3203. Introduction to Artificial Intelligence

Prolog (2)


1. Lists

List is a very useful data structure in Prolog. A list is a sequence of arguments written within a pair of square brackets. An argument can be a constant, a variable, or a list.

Examples of lists: [a, b, c], [biking, swimming], [X, a, mary], [], [1, [2, 3], Y].

Prolog uses a "bar operator" to indicate "the rest of the list". In list [X | Y], X indicates the first element of the list, and Y indicates the rest of the list (which is a list itself).

After defining the following facts in file "my_lists.pl":

my_lists([a, b, c]).
my_lists([biking, swimming]).
my_lists([X, a, mary]).
my_lists([1, [2, 3], Y]).
we get the following running log:
?- my_lists([X|Y]).
X = a,
Y = [b, c] ;
X = biking,
Y = [swimming] ;
Y = [a, mary] ;
X = 1,
Y = [[2, 3], _G3068].
An identifier proceeded by a "_" represents an internal variable. When a query variable is unified with an internal variable, some implementations (like the current SWI-Prolog) does not report it. Otherwise we may see a
X = _G1234
Y = [a, mary]


2. List processing

In Prolog, a predicate on list is usually defined recursively, that is, by reducing the relation to another one on a shorter list, until a boundary situation, where the relation is specified directly.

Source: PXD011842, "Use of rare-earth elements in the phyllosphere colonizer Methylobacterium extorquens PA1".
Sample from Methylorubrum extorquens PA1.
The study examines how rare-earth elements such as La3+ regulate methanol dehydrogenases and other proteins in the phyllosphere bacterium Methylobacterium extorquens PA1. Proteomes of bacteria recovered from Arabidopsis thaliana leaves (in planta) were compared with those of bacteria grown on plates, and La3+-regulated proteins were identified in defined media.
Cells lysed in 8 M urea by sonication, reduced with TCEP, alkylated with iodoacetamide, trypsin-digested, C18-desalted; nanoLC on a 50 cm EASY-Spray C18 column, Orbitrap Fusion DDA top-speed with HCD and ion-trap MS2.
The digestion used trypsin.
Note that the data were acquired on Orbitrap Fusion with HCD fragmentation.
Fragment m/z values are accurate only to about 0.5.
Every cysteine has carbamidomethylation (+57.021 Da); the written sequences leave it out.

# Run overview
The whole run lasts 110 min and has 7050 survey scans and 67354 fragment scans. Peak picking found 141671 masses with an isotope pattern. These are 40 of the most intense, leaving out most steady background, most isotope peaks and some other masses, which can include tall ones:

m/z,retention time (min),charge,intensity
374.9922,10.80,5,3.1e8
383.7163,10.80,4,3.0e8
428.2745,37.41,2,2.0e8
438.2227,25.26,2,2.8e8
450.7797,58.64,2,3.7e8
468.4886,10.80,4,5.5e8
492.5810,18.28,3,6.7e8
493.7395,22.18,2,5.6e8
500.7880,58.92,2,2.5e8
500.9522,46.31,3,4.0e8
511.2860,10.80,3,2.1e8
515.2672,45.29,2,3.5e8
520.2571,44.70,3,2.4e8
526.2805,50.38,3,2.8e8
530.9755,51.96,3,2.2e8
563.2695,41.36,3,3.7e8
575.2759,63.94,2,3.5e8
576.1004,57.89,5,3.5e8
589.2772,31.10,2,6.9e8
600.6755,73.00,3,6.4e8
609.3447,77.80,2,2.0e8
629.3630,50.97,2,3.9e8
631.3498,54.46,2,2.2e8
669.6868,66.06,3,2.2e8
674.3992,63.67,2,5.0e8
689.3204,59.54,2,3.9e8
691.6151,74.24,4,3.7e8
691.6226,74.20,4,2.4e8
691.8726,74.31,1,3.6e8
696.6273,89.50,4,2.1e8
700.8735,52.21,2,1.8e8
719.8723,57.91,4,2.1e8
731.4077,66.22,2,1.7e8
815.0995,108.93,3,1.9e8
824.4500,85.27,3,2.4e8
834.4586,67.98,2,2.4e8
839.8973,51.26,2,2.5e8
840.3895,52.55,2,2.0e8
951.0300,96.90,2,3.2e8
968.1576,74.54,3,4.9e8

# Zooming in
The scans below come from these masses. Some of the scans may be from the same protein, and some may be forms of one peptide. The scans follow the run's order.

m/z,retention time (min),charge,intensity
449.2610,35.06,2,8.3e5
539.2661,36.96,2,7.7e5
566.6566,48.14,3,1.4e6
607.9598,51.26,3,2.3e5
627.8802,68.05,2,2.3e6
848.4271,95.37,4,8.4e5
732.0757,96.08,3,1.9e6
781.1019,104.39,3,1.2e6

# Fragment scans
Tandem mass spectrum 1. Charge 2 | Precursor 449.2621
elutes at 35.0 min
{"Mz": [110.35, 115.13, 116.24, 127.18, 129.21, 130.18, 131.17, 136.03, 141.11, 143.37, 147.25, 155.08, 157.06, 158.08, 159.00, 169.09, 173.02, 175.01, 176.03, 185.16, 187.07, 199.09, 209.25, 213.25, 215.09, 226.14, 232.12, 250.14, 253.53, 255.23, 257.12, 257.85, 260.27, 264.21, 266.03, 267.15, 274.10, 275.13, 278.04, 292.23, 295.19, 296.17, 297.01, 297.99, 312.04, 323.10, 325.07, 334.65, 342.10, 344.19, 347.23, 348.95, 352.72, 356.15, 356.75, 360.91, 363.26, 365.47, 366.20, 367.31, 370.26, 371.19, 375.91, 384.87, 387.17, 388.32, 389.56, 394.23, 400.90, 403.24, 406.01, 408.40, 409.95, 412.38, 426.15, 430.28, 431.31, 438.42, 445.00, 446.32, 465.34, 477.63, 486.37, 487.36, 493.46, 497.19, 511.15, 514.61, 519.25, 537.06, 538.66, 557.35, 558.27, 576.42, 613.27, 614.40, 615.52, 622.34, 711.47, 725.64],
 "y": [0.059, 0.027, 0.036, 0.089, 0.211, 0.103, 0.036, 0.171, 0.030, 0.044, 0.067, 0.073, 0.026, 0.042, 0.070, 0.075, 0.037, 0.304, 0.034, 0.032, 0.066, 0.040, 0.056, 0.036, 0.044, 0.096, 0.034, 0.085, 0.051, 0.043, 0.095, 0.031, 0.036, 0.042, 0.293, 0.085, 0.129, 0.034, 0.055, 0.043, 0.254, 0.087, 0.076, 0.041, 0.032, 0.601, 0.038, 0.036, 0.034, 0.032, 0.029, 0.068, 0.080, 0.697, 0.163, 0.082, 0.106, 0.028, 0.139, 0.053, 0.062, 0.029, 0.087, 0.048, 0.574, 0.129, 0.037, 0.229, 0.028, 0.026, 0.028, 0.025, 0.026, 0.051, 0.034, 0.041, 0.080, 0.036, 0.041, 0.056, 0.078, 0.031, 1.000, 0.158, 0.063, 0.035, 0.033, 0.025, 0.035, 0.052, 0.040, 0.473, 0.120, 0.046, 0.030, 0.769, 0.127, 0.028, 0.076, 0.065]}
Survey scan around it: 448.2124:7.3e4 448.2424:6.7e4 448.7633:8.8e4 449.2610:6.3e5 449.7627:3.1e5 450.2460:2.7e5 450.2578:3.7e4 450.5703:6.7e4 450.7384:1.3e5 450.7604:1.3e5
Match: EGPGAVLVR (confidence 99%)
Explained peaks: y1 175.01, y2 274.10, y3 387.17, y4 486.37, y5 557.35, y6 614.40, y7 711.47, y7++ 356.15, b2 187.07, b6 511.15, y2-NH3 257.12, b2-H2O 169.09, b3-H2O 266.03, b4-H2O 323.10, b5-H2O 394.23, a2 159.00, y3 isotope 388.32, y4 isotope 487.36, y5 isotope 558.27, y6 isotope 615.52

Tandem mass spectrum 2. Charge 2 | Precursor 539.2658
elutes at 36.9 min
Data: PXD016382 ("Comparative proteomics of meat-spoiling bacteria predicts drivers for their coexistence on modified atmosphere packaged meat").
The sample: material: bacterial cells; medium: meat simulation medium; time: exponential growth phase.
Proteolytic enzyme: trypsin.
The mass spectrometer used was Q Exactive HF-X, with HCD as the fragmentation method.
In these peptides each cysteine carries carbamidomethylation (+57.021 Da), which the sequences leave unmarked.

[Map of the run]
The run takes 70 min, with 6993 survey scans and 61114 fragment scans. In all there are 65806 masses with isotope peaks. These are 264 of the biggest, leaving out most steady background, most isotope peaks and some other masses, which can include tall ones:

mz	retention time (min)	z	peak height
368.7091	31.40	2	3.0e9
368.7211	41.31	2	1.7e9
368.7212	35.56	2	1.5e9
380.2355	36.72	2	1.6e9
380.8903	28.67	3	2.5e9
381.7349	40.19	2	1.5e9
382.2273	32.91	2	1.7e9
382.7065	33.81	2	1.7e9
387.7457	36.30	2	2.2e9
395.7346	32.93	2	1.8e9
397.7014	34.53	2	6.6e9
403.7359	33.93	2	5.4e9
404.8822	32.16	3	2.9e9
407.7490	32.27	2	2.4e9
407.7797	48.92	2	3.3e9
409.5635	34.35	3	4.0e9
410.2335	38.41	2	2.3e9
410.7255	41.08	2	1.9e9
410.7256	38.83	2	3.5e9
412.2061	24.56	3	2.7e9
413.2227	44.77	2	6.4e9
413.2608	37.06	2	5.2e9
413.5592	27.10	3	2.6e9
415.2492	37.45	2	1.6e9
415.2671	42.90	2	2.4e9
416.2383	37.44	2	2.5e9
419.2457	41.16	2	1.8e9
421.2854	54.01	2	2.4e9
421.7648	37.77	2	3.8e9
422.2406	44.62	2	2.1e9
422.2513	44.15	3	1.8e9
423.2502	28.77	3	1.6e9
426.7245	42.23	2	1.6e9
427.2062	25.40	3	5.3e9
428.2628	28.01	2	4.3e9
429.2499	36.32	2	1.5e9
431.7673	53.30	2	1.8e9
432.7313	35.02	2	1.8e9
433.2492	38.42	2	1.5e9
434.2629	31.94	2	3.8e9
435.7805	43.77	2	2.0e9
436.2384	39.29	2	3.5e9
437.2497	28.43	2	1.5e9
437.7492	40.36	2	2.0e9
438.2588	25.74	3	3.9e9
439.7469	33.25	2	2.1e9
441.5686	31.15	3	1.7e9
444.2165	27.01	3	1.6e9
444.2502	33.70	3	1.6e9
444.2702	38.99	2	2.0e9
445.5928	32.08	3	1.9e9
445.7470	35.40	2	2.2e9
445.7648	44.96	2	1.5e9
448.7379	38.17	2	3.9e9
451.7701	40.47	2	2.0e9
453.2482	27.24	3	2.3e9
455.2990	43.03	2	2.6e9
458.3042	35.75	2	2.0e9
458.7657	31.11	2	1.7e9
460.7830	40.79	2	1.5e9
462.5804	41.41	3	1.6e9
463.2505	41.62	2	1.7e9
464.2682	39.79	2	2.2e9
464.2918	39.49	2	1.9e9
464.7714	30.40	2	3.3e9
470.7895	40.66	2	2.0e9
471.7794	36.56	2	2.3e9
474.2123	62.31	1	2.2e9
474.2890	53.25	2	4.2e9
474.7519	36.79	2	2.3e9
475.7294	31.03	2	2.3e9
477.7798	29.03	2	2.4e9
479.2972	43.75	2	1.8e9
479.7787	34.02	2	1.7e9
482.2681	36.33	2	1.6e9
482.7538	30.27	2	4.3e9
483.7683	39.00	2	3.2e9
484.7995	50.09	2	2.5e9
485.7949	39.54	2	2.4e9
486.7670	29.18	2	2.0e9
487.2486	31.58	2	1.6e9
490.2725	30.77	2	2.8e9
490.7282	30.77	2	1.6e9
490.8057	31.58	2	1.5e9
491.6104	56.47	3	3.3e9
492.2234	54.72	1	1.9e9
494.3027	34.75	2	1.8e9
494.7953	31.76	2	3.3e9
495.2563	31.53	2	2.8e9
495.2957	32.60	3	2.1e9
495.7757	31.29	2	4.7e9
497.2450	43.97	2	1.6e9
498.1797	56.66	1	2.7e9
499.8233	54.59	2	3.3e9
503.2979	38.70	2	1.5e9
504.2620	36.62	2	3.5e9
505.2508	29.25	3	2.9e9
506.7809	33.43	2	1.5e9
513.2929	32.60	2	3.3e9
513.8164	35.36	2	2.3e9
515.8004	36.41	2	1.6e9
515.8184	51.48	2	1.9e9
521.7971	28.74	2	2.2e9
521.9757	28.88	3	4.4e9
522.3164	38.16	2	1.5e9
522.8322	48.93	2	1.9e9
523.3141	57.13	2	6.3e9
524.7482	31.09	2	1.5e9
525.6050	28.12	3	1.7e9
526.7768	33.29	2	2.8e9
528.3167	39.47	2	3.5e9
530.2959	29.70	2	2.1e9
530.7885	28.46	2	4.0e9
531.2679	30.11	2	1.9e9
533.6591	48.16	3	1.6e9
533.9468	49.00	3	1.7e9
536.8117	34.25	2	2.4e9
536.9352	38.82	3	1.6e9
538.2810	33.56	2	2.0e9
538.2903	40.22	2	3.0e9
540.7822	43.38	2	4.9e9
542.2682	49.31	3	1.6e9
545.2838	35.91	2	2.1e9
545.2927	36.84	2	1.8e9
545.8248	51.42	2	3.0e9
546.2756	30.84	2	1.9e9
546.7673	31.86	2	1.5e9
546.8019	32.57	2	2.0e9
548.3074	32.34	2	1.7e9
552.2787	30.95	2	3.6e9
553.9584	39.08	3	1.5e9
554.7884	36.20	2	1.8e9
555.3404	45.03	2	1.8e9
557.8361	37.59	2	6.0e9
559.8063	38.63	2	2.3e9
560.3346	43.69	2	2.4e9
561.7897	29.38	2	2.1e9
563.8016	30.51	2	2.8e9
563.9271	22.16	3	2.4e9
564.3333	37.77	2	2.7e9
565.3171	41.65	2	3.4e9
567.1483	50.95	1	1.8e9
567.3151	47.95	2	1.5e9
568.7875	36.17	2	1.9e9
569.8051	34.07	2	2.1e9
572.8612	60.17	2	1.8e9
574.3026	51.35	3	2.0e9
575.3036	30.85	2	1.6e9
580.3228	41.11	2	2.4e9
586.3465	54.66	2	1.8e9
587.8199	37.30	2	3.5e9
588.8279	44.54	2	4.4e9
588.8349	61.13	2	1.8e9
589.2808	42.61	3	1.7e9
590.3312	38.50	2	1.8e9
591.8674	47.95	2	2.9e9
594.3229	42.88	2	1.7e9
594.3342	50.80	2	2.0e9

The following is a typical Prolog program:

/* member(X, Y) is true iff X is an element of list Y. */

member(X, [X | _]).
member(X, [_ | T]) :- member(X, T).
In the program "_" is an anonymous variable.

A more powerful program:

/* append(X, Y, Z) is true iff list Z equals X and Y appended together */

append([ ], L, L).
append([H | T], L, [H | R]) :- append(T, L, R).
Both predicates are already implemented in SWI-Prolog, so they can be directly called from any Prolog program.

Different ways to use the predicates:

?- member(a, [b, c, a, d]).
true ;

?- member(a, [a, b, a, c]).
true ;
true ;

?- member(X, [a, b, a, c]).
X = a ;
X = b ;
X = a ;
X = c.

?- append([a, b], [c, d], [a, b, c, d]).

?- append([a, b], [c, d], [a, b, c]).

?- append([a, b], [c, d, e], X).
X = [a, b, c, d, e].

?- append([b], X, [a, b, c, d]).

?- append(X, [c], [a, b, c]).
X = [a, b] ;

?- append(X, Y, [a, b]).
X = [],
Y = [a, b] ;
X = [a],
Y = [b] ;
X = [a, b],
Y = [] ;
Other implementations may be slightly different, such as in the first two queries usually a single answer is provided.

Compared with procedural programming language, a Prolog program often implements more than one functions, because it allows the input/output distinction among arguments to be determined at query time.